No Place for Incarnation?

by    /  June 6, 2012  / No comments

Ma Jian’s Dark Road: a new book on China’s one-child policy.

Book Cover for Dark Road by Ma Jian

Dark Road by Ma Jian. Image courtesy of Tienchi Martin-Liao

The Chinese “one-child policy” has been implemented for three decades, and one proud official report estimates that 300 million newborns have been prevented since the policy was implemented.

  1. Blind Chess, a column by Tienchi Martin-Liao
  2. During the Cultural Revolution, people were sentenced to death or outright murdered because of one wrong sentence. In China today writers do not lose their lives over their poems or articles; however, they are jailed for years. My friend Liu Xiaobo for example will stay in prison till 2020; even winning the Nobel Peace Prize could not help him. In prison those lucky enough not to be sentenced to hard labor play “blind chess” to kill time AND TO TRAIN THE BRAIN NOT TO RUST. Freedom of expression is still a luxury in China. The firewall is everywhere, yet words can fly above it and so can our thoughts. My column, like the blind chess played by prisoners, is an exercise to keep our brains from rusting and the situation in China from indifference.
  3. Tienchi Martin-Liao
  4. Tienchi Martin-Liao is the president of the Independent Chinese PEN Center. Previously she worked at the Institute for Asian Affairs in Hamburg, Germany, and lectured at the Ruhr-University Bochum from 1985 to 1991. She became head of the Richard-Wilhelm Research Center for Translation in 1991 until she took a job in 2001 as director of the Laogai Research Foundation (LRF) to work on human rights issues. She was at LRF until 2009. Martin-Liao has served as deputy director of the affiliated China Information Center and was responsible for updating the Laogai Handbook and working on the Black Series, autobiographies of Chinese political prisoners and other human rights books. She was elected president of the Independent Chinese PEN Center in October 2009 and has daily contact with online journalists in China.

How did that happen? Forced abortion and sterilization, economic penalties, demolition of homes, and detention of the husband or other family members. A woman with a second pregnancy is a criminal in China because the “family planning policy” has been written into the constitution. An officer of the Committee of the Family Planning has the duty and the right to uphold the law. As a result the blind lawyer Chen Guangcheng, who tried to protect victims of the law—pregnant women and their unborn babies— is treated as an enemy of the state. Weeks ago, after a legendary escape, Chen arrived in the U.S. and started his law studies at New York University. Would the discrepancy between Chinese and American law in terms of maternity and unborn lives be a great cultural shock for him?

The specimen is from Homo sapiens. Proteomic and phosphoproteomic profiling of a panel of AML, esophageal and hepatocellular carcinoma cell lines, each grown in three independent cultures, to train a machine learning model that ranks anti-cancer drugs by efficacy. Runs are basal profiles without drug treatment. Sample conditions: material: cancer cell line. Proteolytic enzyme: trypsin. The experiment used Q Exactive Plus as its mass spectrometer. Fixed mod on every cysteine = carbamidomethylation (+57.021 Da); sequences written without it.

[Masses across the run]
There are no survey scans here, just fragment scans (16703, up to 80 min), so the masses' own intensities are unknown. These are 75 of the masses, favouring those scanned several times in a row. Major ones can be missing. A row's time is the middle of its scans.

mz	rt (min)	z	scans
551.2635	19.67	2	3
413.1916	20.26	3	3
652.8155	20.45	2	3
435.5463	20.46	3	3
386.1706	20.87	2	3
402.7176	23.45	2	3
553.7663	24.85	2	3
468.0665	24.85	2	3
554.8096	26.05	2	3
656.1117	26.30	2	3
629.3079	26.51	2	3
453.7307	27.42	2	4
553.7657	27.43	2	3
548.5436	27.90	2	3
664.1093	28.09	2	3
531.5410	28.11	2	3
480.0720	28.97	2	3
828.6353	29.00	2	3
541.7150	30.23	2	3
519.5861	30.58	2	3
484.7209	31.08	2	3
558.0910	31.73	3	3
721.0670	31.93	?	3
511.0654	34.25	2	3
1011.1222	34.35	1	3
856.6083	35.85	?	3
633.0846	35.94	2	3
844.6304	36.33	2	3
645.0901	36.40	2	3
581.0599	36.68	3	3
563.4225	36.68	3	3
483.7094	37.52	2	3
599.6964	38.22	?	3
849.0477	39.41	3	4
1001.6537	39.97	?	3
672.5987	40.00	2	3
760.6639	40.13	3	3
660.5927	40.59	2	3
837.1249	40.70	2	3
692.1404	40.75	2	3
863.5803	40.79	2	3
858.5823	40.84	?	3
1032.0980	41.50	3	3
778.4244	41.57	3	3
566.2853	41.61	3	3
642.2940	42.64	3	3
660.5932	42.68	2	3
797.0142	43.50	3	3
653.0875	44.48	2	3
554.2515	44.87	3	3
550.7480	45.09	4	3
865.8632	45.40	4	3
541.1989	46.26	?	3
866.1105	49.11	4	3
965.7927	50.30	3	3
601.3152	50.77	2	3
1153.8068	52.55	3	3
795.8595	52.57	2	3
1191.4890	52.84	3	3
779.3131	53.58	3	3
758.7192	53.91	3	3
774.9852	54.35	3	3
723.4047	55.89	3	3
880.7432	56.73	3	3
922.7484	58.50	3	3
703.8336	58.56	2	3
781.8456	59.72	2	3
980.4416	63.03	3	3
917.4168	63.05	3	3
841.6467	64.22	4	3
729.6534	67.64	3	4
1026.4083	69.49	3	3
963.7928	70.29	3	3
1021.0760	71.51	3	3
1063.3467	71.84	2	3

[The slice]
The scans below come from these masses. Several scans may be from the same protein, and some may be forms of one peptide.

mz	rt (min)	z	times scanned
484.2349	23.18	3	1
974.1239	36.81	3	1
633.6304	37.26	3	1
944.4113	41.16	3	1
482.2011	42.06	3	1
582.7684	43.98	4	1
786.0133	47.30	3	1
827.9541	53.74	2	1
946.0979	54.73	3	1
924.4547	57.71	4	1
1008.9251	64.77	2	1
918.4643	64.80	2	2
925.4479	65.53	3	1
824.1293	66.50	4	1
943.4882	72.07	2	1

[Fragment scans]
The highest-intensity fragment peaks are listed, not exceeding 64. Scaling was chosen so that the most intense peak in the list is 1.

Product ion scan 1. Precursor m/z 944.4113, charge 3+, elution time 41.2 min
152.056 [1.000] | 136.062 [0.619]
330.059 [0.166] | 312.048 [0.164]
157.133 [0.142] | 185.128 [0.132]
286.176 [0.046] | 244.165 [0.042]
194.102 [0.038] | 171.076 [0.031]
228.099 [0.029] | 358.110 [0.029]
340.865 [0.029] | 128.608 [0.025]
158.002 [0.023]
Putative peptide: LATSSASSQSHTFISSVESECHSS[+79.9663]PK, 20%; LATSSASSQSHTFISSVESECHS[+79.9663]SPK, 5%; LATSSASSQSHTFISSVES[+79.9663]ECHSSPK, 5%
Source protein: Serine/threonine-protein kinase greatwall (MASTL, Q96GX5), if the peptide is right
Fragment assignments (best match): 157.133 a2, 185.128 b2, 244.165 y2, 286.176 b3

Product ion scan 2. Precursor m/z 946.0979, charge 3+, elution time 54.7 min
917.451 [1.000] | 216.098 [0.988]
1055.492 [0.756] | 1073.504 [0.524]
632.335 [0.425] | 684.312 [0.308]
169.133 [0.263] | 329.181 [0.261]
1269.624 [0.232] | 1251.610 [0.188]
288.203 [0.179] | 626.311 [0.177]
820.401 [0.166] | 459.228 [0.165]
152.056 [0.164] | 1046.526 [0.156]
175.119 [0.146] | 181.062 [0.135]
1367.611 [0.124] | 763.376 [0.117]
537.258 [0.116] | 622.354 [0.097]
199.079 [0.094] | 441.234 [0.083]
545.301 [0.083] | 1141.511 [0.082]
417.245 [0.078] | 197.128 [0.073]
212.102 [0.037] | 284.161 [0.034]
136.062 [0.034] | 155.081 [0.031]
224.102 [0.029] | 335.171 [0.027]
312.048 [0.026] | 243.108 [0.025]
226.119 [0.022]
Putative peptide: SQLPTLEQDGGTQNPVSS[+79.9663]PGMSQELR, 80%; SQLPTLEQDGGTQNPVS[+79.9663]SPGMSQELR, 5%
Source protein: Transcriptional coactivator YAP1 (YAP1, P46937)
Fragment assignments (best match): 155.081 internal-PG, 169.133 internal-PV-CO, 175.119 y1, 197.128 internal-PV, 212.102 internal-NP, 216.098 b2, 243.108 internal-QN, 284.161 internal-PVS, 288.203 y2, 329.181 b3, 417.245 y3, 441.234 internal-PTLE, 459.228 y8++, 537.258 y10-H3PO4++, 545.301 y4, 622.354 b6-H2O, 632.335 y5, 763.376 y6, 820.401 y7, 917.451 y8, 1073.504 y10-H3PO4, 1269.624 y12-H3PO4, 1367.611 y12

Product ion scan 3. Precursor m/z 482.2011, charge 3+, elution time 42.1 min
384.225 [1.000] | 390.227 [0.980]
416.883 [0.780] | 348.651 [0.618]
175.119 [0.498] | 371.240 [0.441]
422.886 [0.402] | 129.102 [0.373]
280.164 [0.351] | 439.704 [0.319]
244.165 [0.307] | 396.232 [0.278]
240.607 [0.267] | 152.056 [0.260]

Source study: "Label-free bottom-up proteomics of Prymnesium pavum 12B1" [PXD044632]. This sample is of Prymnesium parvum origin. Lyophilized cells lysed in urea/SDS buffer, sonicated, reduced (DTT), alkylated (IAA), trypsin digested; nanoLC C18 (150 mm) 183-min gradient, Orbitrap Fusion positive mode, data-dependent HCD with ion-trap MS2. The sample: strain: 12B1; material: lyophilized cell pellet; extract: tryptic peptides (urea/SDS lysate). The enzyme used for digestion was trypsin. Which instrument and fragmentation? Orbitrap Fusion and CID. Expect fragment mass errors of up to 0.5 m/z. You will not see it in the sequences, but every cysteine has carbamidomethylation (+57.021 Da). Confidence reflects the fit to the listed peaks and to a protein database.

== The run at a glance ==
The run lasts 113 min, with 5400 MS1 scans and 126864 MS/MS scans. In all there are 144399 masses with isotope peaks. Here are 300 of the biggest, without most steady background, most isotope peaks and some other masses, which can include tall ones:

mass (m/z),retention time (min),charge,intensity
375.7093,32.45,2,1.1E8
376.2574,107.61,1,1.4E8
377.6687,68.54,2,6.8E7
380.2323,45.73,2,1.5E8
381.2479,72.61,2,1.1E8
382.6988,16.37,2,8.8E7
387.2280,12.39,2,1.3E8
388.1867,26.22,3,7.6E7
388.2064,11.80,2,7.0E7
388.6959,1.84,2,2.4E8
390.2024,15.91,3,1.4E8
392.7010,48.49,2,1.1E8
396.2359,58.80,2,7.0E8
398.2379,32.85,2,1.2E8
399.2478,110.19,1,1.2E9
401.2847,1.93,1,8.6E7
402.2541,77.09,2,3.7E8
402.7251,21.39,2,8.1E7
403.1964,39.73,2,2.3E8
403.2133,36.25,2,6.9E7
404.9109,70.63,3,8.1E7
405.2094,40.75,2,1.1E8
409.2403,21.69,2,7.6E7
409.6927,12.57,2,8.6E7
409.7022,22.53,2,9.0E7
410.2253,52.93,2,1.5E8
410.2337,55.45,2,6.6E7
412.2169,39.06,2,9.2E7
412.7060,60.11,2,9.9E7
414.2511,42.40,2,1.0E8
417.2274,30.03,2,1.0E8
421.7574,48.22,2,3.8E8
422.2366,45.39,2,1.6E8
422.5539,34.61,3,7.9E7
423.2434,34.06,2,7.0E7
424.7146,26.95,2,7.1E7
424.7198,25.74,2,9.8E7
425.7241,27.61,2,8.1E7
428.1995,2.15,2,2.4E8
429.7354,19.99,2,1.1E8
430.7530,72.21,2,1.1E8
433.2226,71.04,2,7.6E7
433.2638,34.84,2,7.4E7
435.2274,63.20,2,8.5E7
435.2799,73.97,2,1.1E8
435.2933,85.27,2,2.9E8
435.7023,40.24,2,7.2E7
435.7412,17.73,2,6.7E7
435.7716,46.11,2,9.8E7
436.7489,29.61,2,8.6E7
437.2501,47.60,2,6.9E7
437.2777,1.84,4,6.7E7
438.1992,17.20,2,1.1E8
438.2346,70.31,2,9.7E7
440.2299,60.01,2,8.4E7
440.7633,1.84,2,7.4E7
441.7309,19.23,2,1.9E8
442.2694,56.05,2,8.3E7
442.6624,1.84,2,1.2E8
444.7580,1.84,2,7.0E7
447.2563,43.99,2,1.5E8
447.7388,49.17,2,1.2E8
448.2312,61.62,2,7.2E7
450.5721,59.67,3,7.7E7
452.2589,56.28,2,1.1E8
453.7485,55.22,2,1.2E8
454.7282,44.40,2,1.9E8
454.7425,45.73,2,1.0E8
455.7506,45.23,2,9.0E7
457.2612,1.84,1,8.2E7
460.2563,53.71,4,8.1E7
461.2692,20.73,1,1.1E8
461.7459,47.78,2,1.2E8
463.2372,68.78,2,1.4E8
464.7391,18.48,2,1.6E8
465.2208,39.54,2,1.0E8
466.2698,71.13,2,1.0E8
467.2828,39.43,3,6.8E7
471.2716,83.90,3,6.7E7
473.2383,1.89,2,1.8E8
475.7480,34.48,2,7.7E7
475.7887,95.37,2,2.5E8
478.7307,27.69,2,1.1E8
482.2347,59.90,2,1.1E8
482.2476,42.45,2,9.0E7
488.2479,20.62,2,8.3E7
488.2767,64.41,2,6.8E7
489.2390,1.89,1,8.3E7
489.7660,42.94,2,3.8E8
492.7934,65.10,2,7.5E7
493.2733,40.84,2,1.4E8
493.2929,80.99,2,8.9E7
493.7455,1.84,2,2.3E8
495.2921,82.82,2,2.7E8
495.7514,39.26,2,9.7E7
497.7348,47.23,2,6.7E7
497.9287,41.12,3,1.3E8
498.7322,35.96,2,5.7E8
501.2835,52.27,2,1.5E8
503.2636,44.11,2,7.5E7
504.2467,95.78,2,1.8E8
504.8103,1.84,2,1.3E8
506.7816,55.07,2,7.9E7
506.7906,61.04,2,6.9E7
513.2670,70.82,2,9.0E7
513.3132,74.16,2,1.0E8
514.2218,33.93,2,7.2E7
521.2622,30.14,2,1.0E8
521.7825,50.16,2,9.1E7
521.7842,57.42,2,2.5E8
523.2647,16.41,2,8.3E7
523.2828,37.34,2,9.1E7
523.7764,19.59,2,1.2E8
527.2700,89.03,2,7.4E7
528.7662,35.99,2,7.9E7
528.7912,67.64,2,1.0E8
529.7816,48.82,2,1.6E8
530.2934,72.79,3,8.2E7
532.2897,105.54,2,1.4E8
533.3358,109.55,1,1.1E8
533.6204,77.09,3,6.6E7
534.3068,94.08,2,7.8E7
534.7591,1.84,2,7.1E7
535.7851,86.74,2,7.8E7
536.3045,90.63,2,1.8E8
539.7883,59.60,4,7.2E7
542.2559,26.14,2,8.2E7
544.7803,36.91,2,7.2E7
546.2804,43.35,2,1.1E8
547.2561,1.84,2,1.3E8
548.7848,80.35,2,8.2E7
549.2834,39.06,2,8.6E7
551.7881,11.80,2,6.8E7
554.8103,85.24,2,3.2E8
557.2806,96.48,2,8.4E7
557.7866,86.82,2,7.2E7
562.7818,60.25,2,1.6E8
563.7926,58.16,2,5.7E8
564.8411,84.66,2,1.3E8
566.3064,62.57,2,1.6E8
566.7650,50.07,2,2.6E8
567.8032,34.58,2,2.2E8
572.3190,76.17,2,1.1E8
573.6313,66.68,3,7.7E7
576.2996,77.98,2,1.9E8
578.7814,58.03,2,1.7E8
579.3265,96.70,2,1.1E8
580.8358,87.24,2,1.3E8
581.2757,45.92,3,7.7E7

Ma Jian, the London-based award-winning author of Beijing Coma (2008), has recently published his novel Yin Zhi Dao (Dark Road, Yunchen Publishing House, Taipei, 2012). Ma Jian spent years traveling around China to talk with women who want, but are not allowed, to give birth. As a father of four children, it is hard for him to write down the bloodcurdling stories of how millions of babies are killed in name of law and order in his home country.

The novel Dark Road is an absurd story about a couple, Kong Lao’er, a descendant of Confucius, and a common peasant woman who have to hide themselves in the most bizarre places in southern China—first in a boat, and later in a town’s dumpsite for electronics—in order to give birth to their second child. The woman is caught and forced to have an abortion by the authorities. Later she becomes pregnant again, yet at the due time, the baby, named Paradise, refuses to come out of the uterus. Five years pass, and when the family’s only daughter disappears mysteriously, baby Paradise arrives.

The book title, Yin Zhi Dao (Dark Road), also means vagina, or place of life and origin. Ma Jian applies magical realism to describe the perverse reality in China. Between the magical element and the reality, the readers experience the true human tragedy. Neither God nor nature determines human lives; instead it is the State and ignorant officers. “As long as you have a vagina in your trousers, no matter where you are, it will be checked. Men want your vagina, the authority controls your uterus. You cannot lock it up, they have the key. We females can’t escape our fate,” says one female character to another. The fear is immanent and well-founded, “Should one family have more than one child, the whole village will be sterilized.” This is the official slogan in reality, and it has been carried out with iron fist.

Eventually the protagonist of the novel, Kong, who symbolizes the good old Chinese traditions, has to go into exile in his home country. There is no place for the new baby’s incarnation, yet “Paradise” insists on its arrival into a world that its mother has called “hell.” What kind of future is awaiting the mother and her baby?

With colorful language and metaphors, the author shares a couple’s unbalanced fight against the cold-blooded policy that is made not to protect, but to destroy, lives.

The English version of Dark Road will be published in the U.S. by Penguin at the end of the year.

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